Matthew 17:1-13 & No Gory, No Glory

We want the figure of a god, without the diet and exercise. When it comes to our salvation, to being godlike, we want to do it on our own, and we don’t want to do that much. We want glory, with none of the pain. We are spiritually health conscious in a way, but we want a quick, easy, and cheap fix. Gives us a pill, give us a surgery. What we will not do is really sweat or really work. We will not sacrifice our diet of sin. The diet of religion is both lazy and sinful seeking less than perfection. It is lazy because it seeks less than perfection. It is sinful because it seeks less than perfection. Its seeks to enjoy sin with minimal consequence. It does not truly seek to be holy as God is holy.

Physically, in our age of dieting, many try to delude themselves. Its funny how many articles are written as if it is some secret that diet and exercise are the key to health. There is only one way for health to get deep into your bones. It takes work. Our spiritual health likewise involves work. Paul tells us to “work out your own salvation with fear and trembling (Philippians 2:12).” But be careful. Our salvation is something we work out, it is not something we work for. No drug we manufacture can bring about our salvation, and all our work, even our best work is also futile. We’re not simply spiritually flabby. We’re dead. We couldn’t sweat enough “good,” we couldn’t bleed enough “payment” even if we wanted to. Any sweat is already only our due, and all our blood is the debt we already owe. We need unequaled and unobligated sweat and blood.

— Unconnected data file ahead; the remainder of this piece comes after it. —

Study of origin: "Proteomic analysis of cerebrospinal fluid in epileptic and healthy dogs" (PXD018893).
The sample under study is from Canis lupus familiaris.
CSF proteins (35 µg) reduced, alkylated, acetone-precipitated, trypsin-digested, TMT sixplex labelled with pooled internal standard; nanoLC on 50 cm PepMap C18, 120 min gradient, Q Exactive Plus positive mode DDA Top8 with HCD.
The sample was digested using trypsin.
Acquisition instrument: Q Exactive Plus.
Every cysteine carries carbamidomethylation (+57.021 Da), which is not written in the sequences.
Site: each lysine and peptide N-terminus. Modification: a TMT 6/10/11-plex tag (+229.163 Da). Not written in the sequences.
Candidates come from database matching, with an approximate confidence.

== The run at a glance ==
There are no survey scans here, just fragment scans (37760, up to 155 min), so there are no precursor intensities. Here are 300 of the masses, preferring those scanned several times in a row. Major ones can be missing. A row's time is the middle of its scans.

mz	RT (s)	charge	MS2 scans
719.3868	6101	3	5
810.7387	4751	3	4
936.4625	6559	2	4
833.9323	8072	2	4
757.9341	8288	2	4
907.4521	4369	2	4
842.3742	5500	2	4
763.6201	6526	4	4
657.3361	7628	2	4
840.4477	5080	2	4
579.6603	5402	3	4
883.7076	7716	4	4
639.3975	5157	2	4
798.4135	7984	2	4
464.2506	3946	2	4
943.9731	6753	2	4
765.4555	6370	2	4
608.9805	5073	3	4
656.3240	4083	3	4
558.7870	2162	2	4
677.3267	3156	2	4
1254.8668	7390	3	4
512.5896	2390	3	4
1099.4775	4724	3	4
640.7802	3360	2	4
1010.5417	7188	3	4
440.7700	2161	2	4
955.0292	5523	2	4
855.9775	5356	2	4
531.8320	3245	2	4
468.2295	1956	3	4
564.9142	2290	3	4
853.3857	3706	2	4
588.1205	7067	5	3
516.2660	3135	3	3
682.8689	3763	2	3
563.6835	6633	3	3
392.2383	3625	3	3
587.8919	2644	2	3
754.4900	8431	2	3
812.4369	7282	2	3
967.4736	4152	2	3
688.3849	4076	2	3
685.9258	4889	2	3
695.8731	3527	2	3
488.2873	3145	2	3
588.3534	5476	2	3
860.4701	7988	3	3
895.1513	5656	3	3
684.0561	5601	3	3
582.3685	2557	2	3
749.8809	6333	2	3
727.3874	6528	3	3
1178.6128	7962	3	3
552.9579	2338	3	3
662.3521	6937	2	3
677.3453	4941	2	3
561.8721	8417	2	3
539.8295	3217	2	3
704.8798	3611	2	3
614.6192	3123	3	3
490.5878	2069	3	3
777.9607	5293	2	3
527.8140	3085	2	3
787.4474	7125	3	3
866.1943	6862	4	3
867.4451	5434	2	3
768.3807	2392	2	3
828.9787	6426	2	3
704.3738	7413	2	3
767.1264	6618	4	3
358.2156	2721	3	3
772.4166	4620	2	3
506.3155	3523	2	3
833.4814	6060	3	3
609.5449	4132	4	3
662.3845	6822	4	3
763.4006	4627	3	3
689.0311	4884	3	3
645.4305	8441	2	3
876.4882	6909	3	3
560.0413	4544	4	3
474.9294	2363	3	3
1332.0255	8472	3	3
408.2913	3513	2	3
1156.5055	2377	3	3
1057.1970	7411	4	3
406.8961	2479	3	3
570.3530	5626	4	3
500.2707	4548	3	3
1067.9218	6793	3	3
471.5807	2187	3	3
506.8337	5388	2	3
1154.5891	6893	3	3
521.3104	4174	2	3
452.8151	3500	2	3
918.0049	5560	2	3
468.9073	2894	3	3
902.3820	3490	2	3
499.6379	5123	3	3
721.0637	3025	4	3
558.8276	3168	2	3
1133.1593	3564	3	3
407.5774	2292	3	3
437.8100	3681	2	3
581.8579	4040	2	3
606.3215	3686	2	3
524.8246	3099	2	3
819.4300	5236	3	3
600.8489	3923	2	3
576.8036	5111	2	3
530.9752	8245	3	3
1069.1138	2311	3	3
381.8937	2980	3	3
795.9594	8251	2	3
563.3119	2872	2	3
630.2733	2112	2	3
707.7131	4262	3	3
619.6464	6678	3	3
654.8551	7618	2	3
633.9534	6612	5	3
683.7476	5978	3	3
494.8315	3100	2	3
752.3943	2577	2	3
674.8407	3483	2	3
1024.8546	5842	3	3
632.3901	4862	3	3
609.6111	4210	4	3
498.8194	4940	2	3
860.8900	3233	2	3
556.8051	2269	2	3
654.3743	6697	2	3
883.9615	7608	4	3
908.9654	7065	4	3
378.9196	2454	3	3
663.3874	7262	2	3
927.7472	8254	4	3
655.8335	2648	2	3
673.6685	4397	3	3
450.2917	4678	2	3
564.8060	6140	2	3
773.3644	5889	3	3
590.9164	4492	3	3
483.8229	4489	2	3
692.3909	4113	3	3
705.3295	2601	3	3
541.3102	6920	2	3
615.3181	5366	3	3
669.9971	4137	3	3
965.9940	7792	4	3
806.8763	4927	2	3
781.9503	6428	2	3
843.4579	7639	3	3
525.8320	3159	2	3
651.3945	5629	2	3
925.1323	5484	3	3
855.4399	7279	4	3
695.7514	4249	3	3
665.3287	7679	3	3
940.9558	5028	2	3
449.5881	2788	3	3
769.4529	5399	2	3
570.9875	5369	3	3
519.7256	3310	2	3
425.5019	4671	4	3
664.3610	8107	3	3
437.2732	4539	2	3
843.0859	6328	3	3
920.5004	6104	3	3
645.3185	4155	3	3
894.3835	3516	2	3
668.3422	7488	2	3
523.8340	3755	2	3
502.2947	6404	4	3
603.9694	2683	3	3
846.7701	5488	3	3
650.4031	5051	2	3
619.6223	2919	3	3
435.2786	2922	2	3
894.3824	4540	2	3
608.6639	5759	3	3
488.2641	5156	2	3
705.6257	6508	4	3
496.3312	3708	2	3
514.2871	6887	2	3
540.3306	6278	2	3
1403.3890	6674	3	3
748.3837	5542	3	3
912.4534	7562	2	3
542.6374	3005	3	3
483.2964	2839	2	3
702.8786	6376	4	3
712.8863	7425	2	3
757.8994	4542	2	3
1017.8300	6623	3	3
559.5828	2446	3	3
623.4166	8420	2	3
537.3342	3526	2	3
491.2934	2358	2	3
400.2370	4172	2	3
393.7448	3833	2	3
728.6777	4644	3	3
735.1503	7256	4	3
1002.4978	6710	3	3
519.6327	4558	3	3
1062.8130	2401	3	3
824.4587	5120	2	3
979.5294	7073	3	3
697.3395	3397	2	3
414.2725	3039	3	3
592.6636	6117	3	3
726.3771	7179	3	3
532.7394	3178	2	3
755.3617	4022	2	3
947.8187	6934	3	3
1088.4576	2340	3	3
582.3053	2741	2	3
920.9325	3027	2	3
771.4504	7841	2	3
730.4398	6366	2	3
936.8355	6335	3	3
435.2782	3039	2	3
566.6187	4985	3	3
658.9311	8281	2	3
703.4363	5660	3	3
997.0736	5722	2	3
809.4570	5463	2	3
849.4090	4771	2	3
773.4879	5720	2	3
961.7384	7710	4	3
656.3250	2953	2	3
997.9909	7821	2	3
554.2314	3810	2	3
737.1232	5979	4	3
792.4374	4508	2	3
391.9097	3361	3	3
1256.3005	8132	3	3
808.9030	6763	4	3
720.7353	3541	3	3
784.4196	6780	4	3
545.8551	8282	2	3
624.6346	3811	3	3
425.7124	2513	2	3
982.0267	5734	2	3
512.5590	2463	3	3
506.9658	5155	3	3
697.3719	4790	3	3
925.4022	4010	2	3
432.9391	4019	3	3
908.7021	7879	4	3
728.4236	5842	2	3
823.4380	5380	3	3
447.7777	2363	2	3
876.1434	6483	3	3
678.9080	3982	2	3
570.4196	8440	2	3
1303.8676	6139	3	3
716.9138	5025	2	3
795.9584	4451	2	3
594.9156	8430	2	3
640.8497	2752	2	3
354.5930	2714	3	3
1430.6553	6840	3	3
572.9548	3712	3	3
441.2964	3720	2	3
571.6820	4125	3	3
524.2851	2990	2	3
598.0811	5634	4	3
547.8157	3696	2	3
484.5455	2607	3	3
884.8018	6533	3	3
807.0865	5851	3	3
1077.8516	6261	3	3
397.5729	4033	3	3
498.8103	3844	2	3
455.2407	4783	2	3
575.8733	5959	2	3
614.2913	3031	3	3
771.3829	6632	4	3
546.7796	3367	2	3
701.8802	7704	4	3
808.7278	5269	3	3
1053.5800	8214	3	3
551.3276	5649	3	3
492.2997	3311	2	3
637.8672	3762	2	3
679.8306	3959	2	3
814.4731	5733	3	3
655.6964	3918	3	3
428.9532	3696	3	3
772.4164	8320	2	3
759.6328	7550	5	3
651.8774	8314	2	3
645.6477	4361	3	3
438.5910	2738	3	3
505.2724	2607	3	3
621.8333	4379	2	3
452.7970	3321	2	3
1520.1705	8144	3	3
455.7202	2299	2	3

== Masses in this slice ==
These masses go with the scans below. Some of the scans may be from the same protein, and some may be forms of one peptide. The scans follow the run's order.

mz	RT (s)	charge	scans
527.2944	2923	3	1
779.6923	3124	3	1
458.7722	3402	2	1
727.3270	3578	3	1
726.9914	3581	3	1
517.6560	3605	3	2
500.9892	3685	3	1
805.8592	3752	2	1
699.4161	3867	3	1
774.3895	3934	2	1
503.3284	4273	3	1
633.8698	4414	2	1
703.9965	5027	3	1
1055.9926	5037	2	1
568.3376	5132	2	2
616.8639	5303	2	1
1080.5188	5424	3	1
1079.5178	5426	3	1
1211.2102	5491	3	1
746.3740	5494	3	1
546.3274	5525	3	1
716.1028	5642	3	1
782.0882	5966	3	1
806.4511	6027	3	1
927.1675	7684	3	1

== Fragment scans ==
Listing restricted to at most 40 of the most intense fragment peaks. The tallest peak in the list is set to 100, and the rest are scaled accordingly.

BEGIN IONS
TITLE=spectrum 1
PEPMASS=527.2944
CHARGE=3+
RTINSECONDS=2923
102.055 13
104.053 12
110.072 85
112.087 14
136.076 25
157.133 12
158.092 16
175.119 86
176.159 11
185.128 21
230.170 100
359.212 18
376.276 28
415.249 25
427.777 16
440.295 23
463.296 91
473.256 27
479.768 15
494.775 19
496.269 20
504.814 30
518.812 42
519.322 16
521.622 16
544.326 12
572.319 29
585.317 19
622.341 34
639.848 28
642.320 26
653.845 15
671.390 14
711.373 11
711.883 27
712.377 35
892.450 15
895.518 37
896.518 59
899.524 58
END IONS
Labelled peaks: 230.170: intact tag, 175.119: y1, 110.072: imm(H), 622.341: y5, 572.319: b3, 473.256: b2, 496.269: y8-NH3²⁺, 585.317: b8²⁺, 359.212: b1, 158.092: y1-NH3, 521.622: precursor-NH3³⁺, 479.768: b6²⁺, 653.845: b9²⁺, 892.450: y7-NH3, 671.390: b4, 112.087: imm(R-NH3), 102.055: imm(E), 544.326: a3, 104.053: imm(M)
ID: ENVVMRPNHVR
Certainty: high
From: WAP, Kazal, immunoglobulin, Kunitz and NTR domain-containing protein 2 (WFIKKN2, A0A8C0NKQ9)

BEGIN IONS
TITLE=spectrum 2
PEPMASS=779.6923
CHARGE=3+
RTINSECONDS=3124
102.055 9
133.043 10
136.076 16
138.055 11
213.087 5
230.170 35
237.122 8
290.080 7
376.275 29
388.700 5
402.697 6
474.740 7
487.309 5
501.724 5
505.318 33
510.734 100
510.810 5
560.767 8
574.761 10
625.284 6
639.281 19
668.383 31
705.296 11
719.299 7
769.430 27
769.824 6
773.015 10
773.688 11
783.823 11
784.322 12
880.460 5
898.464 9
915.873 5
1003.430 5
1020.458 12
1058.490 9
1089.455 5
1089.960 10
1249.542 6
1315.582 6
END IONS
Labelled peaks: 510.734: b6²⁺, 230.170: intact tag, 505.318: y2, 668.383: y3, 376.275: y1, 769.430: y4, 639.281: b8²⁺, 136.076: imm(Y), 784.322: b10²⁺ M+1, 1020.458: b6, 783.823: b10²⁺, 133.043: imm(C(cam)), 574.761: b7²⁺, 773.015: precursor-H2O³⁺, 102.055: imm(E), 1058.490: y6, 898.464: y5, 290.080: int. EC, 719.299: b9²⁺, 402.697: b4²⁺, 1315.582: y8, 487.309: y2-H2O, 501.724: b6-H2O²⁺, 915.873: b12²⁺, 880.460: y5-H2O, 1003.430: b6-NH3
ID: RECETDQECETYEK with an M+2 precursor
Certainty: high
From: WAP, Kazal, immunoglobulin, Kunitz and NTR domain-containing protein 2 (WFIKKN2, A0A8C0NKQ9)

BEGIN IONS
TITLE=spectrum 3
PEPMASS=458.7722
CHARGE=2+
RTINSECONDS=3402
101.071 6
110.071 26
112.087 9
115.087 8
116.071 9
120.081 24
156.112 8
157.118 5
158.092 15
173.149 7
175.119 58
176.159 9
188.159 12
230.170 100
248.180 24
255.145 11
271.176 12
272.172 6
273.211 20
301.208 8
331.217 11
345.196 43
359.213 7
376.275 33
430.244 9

Our salvation is no sweat-less labor; no bloodless surgery. A laparoscopic procedure won’t suffice. Flesh must be rent wide open. Blood must be spilt. To give the dead life, The Life must die. Then, and only then, do our eating habits change, for we have an appetite for the Bread of life. Then, and only then, do our work habits change, for we love to do good works unto God’s glory through the Son by the power of the Holy Spirit. Because of the fall there is only one way to glory, and that is through the gory. For us to go up, God must descend, further down than any.

The transfiguration is framed by a lot of cross talk (Matthew 16:21-28; 17:9, 12, 22-23). Jesus tells the disciples not to tell anyone this vision until after He is resurrected. The glory light they have seen will only be properly understood when illuminated by a dark cross. The transfiguration is not so much a flashback to Jesus’ eternal glory, as it is a flash-forward to his resurrection glory, and the cross comes first. No gory, no glory. He takes our part, that we may take His.

“And being found in human form, he humbled himself by becoming obedient to the point of death, even death on a cross. Therefore God has highly exalted him and bestowed on him the name that is above every name, so that at the name of Jesus every knee should bow, in heaven and on earth and under the earth, and every tongue confess that Jesus Christ is Lord, to the glory of God the Father.” -Philippians 2:8-11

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